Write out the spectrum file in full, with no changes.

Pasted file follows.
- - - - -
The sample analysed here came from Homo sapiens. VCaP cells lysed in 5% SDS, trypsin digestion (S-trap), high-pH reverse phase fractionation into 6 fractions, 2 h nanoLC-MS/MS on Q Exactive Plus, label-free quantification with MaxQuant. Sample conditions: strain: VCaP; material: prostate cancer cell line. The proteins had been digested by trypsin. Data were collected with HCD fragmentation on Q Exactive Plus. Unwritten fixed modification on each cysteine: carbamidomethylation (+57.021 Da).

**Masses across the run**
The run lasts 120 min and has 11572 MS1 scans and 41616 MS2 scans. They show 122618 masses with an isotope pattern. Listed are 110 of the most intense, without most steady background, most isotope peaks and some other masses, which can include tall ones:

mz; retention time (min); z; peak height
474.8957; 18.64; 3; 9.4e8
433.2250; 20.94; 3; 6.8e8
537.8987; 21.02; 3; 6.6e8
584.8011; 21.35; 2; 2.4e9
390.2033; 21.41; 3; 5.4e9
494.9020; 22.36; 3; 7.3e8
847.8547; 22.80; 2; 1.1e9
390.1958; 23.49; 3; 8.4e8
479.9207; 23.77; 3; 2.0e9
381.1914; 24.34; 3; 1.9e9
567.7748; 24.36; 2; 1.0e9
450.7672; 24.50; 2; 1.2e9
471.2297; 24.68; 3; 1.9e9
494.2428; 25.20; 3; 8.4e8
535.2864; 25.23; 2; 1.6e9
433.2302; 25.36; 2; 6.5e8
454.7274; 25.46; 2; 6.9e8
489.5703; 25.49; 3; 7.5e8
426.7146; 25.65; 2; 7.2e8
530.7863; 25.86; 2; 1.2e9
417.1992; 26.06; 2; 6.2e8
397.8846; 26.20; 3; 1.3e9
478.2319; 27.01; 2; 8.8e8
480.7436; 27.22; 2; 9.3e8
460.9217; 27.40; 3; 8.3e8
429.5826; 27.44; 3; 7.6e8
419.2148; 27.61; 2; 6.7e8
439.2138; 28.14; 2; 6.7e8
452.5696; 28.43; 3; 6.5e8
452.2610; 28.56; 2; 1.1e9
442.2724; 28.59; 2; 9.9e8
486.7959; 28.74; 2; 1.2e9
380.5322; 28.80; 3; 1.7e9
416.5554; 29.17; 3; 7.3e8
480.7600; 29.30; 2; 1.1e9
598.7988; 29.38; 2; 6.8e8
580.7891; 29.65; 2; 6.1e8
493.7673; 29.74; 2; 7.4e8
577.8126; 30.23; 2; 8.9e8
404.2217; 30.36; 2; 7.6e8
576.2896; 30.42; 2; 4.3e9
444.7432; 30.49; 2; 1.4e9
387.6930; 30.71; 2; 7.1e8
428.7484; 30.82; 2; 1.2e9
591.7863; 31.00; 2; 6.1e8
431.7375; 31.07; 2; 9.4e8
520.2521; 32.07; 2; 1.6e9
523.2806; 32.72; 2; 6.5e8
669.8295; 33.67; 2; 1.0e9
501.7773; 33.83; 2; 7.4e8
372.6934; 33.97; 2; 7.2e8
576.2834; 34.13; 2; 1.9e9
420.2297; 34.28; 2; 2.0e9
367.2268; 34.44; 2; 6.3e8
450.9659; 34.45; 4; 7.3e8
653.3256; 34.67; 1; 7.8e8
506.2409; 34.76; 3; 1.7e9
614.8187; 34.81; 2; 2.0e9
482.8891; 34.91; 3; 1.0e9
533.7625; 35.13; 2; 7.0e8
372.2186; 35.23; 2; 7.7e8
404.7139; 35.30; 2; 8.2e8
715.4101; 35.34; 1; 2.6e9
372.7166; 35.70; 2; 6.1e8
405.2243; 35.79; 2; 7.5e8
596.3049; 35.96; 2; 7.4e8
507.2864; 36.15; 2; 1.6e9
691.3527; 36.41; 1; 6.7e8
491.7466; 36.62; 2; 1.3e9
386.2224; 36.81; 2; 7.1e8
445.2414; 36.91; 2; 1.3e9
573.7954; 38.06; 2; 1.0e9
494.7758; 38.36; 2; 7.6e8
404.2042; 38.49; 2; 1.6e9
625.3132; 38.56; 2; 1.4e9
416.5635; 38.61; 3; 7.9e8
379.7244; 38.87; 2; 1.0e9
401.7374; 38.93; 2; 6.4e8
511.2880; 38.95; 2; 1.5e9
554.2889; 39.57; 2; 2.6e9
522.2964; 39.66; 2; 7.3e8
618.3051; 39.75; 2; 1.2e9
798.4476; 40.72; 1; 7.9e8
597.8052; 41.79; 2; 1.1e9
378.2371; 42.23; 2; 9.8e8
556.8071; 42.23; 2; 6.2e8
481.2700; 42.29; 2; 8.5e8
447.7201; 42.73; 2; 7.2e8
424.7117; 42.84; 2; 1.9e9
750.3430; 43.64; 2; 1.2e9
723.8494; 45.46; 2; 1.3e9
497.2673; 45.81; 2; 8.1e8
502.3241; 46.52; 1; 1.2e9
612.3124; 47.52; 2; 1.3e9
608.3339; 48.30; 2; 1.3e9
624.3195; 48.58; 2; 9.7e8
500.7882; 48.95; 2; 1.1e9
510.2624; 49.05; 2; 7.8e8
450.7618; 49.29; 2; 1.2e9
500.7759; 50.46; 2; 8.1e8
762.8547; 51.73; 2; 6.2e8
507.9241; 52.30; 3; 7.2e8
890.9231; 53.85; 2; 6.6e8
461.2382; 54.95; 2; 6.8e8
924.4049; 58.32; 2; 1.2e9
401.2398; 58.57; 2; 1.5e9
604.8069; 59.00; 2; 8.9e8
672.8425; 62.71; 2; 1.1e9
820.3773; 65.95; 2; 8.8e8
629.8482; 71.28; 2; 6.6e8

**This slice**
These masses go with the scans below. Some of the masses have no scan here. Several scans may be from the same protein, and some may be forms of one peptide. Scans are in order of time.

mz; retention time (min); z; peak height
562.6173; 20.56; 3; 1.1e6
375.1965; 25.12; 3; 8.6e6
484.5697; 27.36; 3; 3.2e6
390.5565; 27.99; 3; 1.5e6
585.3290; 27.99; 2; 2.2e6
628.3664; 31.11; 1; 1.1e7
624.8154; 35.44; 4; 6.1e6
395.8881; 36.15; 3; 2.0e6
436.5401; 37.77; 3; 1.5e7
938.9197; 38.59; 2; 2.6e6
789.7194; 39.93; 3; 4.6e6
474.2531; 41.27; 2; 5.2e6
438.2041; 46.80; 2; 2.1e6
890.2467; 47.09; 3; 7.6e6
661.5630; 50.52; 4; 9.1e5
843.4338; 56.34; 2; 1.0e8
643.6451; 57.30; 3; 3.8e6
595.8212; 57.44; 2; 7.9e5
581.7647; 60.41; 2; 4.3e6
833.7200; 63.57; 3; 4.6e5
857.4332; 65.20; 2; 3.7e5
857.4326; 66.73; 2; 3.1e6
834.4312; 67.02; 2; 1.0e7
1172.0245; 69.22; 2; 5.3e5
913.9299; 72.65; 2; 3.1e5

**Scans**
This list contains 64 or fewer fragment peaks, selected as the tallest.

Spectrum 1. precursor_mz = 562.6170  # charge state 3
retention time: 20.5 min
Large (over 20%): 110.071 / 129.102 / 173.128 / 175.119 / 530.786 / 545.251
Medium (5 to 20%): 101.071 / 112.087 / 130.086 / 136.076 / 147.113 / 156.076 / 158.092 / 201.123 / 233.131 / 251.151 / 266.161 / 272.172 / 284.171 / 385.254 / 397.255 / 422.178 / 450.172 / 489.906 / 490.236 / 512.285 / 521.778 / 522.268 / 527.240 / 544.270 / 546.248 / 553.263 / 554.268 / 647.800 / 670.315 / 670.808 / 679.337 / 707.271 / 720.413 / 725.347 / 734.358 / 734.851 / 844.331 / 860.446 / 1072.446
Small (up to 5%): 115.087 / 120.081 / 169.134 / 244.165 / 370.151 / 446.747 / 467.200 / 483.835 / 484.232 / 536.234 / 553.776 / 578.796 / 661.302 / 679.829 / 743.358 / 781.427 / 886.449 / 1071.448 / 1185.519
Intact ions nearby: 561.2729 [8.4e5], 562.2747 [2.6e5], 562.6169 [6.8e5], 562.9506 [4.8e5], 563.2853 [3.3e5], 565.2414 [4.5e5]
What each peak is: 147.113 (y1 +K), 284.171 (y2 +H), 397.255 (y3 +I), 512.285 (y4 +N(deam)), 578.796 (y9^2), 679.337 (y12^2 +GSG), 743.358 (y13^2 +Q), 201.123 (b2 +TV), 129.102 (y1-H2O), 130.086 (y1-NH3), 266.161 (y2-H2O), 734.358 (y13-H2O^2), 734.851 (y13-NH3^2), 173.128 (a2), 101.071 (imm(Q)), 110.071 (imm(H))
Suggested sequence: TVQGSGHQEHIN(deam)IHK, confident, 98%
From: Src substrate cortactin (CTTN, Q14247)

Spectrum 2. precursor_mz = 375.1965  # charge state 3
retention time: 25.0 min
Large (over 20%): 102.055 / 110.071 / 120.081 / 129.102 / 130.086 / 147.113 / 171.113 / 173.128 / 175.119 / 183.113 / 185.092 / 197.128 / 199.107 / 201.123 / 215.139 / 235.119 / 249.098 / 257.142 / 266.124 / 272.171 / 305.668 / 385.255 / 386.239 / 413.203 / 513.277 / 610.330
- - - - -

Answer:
The sample analysed here came from Homo sapiens. VCaP cells lysed in 5% SDS, trypsin digestion (S-trap), high-pH reverse phase fractionation into 6 fractions, 2 h nanoLC-MS/MS on Q Exactive Plus, label-free quantification with MaxQuant. Sample conditions: strain: VCaP; material: prostate cancer cell line. The proteins had been digested by trypsin. Data were collected with HCD fragmentation on Q Exactive Plus. Unwritten fixed modification on each cysteine: carbamidomethylation (+57.021 Da).

**Masses across the run**
The run lasts 120 min and has 11572 MS1 scans and 41616 MS2 scans. They show 122618 masses with an isotope pattern. Listed are 110 of the most intense, without most steady background, most isotope peaks and some other masses, which can include tall ones:

mz; retention time (min); z; peak height
474.8957; 18.64; 3; 9.4e8
433.2250; 20.94; 3; 6.8e8
537.8987; 21.02; 3; 6.6e8
584.8011; 21.35; 2; 2.4e9
390.2033; 21.41; 3; 5.4e9
494.9020; 22.36; 3; 7.3e8
847.8547; 22.80; 2; 1.1e9
390.1958; 23.49; 3; 8.4e8
479.9207; 23.77; 3; 2.0e9
381.1914; 24.34; 3; 1.9e9
567.7748; 24.36; 2; 1.0e9
450.7672; 24.50; 2; 1.2e9
471.2297; 24.68; 3; 1.9e9
494.2428; 25.20; 3; 8.4e8
535.2864; 25.23; 2; 1.6e9
433.2302; 25.36; 2; 6.5e8
454.7274; 25.46; 2; 6.9e8
489.5703; 25.49; 3; 7.5e8
426.7146; 25.65; 2; 7.2e8
530.7863; 25.86; 2; 1.2e9
417.1992; 26.06; 2; 6.2e8
397.8846; 26.20; 3; 1.3e9
478.2319; 27.01; 2; 8.8e8
480.7436; 27.22; 2; 9.3e8
460.9217; 27.40; 3; 8.3e8
429.5826; 27.44; 3; 7.6e8
419.2148; 27.61; 2; 6.7e8
439.2138; 28.14; 2; 6.7e8
452.5696; 28.43; 3; 6.5e8
452.2610; 28.56; 2; 1.1e9
442.2724; 28.59; 2; 9.9e8
486.7959; 28.74; 2; 1.2e9
380.5322; 28.80; 3; 1.7e9
416.5554; 29.17; 3; 7.3e8
480.7600; 29.30; 2; 1.1e9
598.7988; 29.38; 2; 6.8e8
580.7891; 29.65; 2; 6.1e8
493.7673; 29.74; 2; 7.4e8
577.8126; 30.23; 2; 8.9e8
404.2217; 30.36; 2; 7.6e8
576.2896; 30.42; 2; 4.3e9
444.7432; 30.49; 2; 1.4e9
387.6930; 30.71; 2; 7.1e8
428.7484; 30.82; 2; 1.2e9
591.7863; 31.00; 2; 6.1e8
431.7375; 31.07; 2; 9.4e8
520.2521; 32.07; 2; 1.6e9
523.2806; 32.72; 2; 6.5e8
669.8295; 33.67; 2; 1.0e9
501.7773; 33.83; 2; 7.4e8
372.6934; 33.97; 2; 7.2e8
576.2834; 34.13; 2; 1.9e9
420.2297; 34.28; 2; 2.0e9
367.2268; 34.44; 2; 6.3e8
450.9659; 34.45; 4; 7.3e8
653.3256; 34.67; 1; 7.8e8
506.2409; 34.76; 3; 1.7e9
614.8187; 34.81; 2; 2.0e9
482.8891; 34.91; 3; 1.0e9
533.7625; 35.13; 2; 7.0e8
372.2186; 35.23; 2; 7.7e8
404.7139; 35.30; 2; 8.2e8
715.4101; 35.34; 1; 2.6e9
372.7166; 35.70; 2; 6.1e8
405.2243; 35.79; 2; 7.5e8
596.3049; 35.96; 2; 7.4e8
507.2864; 36.15; 2; 1.6e9
691.3527; 36.41; 1; 6.7e8
491.7466; 36.62; 2; 1.3e9
386.2224; 36.81; 2; 7.1e8
445.2414; 36.91; 2; 1.3e9
573.7954; 38.06; 2; 1.0e9
494.7758; 38.36; 2; 7.6e8
404.2042; 38.49; 2; 1.6e9
625.3132; 38.56; 2; 1.4e9
416.5635; 38.61; 3; 7.9e8
379.7244; 38.87; 2; 1.0e9
401.7374; 38.93; 2; 6.4e8
511.2880; 38.95; 2; 1.5e9
554.2889; 39.57; 2; 2.6e9
522.2964; 39.66; 2; 7.3e8
618.3051; 39.75; 2; 1.2e9
798.4476; 40.72; 1; 7.9e8
597.8052; 41.79; 2; 1.1e9
378.2371; 42.23; 2; 9.8e8
556.8071; 42.23; 2; 6.2e8
481.2700; 42.29; 2; 8.5e8
447.7201; 42.73; 2; 7.2e8
424.7117; 42.84; 2; 1.9e9
750.3430; 43.64; 2; 1.2e9
723.8494; 45.46; 2; 1.3e9
497.2673; 45.81; 2; 8.1e8
502.3241; 46.52; 1; 1.2e9
612.3124; 47.52; 2; 1.3e9
608.3339; 48.30; 2; 1.3e9
624.3195; 48.58; 2; 9.7e8
500.7882; 48.95; 2; 1.1e9
510.2624; 49.05; 2; 7.8e8
450.7618; 49.29; 2; 1.2e9
500.7759; 50.46; 2; 8.1e8
762.8547; 51.73; 2; 6.2e8
507.9241; 52.30; 3; 7.2e8
890.9231; 53.85; 2; 6.6e8
461.2382; 54.95; 2; 6.8e8
924.4049; 58.32; 2; 1.2e9
401.2398; 58.57; 2; 1.5e9
604.8069; 59.00; 2; 8.9e8
672.8425; 62.71; 2; 1.1e9
820.3773; 65.95; 2; 8.8e8
629.8482; 71.28; 2; 6.6e8

**This slice**
These masses go with the scans below. Some of the masses have no scan here. Several scans may be from the same protein, and some may be forms of one peptide. Scans are in order of time.

mz; retention time (min); z; peak height
562.6173; 20.56; 3; 1.1e6
375.1965; 25.12; 3; 8.6e6
484.5697; 27.36; 3; 3.2e6
390.5565; 27.99; 3; 1.5e6
585.3290; 27.99; 2; 2.2e6
628.3664; 31.11; 1; 1.1e7
624.8154; 35.44; 4; 6.1e6
395.8881; 36.15; 3; 2.0e6
436.5401; 37.77; 3; 1.5e7
938.9197; 38.59; 2; 2.6e6
789.7194; 39.93; 3; 4.6e6
474.2531; 41.27; 2; 5.2e6
438.2041; 46.80; 2; 2.1e6
890.2467; 47.09; 3; 7.6e6
661.5630; 50.52; 4; 9.1e5
843.4338; 56.34; 2; 1.0e8
643.6451; 57.30; 3; 3.8e6
595.8212; 57.44; 2; 7.9e5
581.7647; 60.41; 2; 4.3e6
833.7200; 63.57; 3; 4.6e5
857.4332; 65.20; 2; 3.7e5
857.4326; 66.73; 2; 3.1e6
834.4312; 67.02; 2; 1.0e7
1172.0245; 69.22; 2; 5.3e5
913.9299; 72.65; 2; 3.1e5

**Scans**
This list contains 64 or fewer fragment peaks, selected as the tallest.

Spectrum 1. precursor_mz = 562.6170  # charge state 3
retention time: 20.5 min
Large (over 20%): 110.071 / 129.102 / 173.128 / 175.119 / 530.786 / 545.251
Medium (5 to 20%): 101.071 / 112.087 / 130.086 / 136.076 / 147.113 / 156.076 / 158.092 / 201.123 / 233.131 / 251.151 / 266.161 / 272.172 / 284.171 / 385.254 / 397.255 / 422.178 / 450.172 / 489.906 / 490.236 / 512.285 / 521.778 / 522.268 / 527.240 / 544.270 / 546.248 / 553.263 / 554.268 / 647.800 / 670.315 / 670.808 / 679.337 / 707.271 / 720.413 / 725.347 / 734.358 / 734.851 / 844.331 / 860.446 / 1072.446
Small (up to 5%): 115.087 / 120.081 / 169.134 / 244.165 / 370.151 / 446.747 / 467.200 / 483.835 / 484.232 / 536.234 / 553.776 / 578.796 / 661.302 / 679.829 / 743.358 / 781.427 / 886.449 / 1071.448 / 1185.519
Intact ions nearby: 561.2729 [8.4e5], 562.2747 [2.6e5], 562.6169 [6.8e5], 562.9506 [4.8e5], 563.2853 [3.3e5], 565.2414 [4.5e5]
What each peak is: 147.113 (y1 +K), 284.171 (y2 +H), 397.255 (y3 +I), 512.285 (y4 +N(deam)), 578.796 (y9^2), 679.337 (y12^2 +GSG), 743.358 (y13^2 +Q), 201.123 (b2 +TV), 129.102 (y1-H2O), 130.086 (y1-NH3), 266.161 (y2-H2O), 734.358 (y13-H2O^2), 734.851 (y13-NH3^2), 173.128 (a2), 101.071 (imm(Q)), 110.071 (imm(H))
Suggested sequence: TVQGSGHQEHIN(deam)IHK, confident, 98%
From: Src substrate cortactin (CTTN, Q14247)

Spectrum 2. precursor_mz = 375.1965  # charge state 3
retention time: 25.0 min
Large (over 20%): 102.055 / 110.071 / 120.081 / 129.102 / 130.086 / 147.113 / 171.113 / 173.128 / 175.119 / 183.113 / 185.092 / 197.128 / 199.107 / 201.123 / 215.139 / 235.119 / 249.098 / 257.142 / 266.124 / 272.171 / 305.668 / 385.255 / 386.239 / 413.203 / 513.277 / 610.330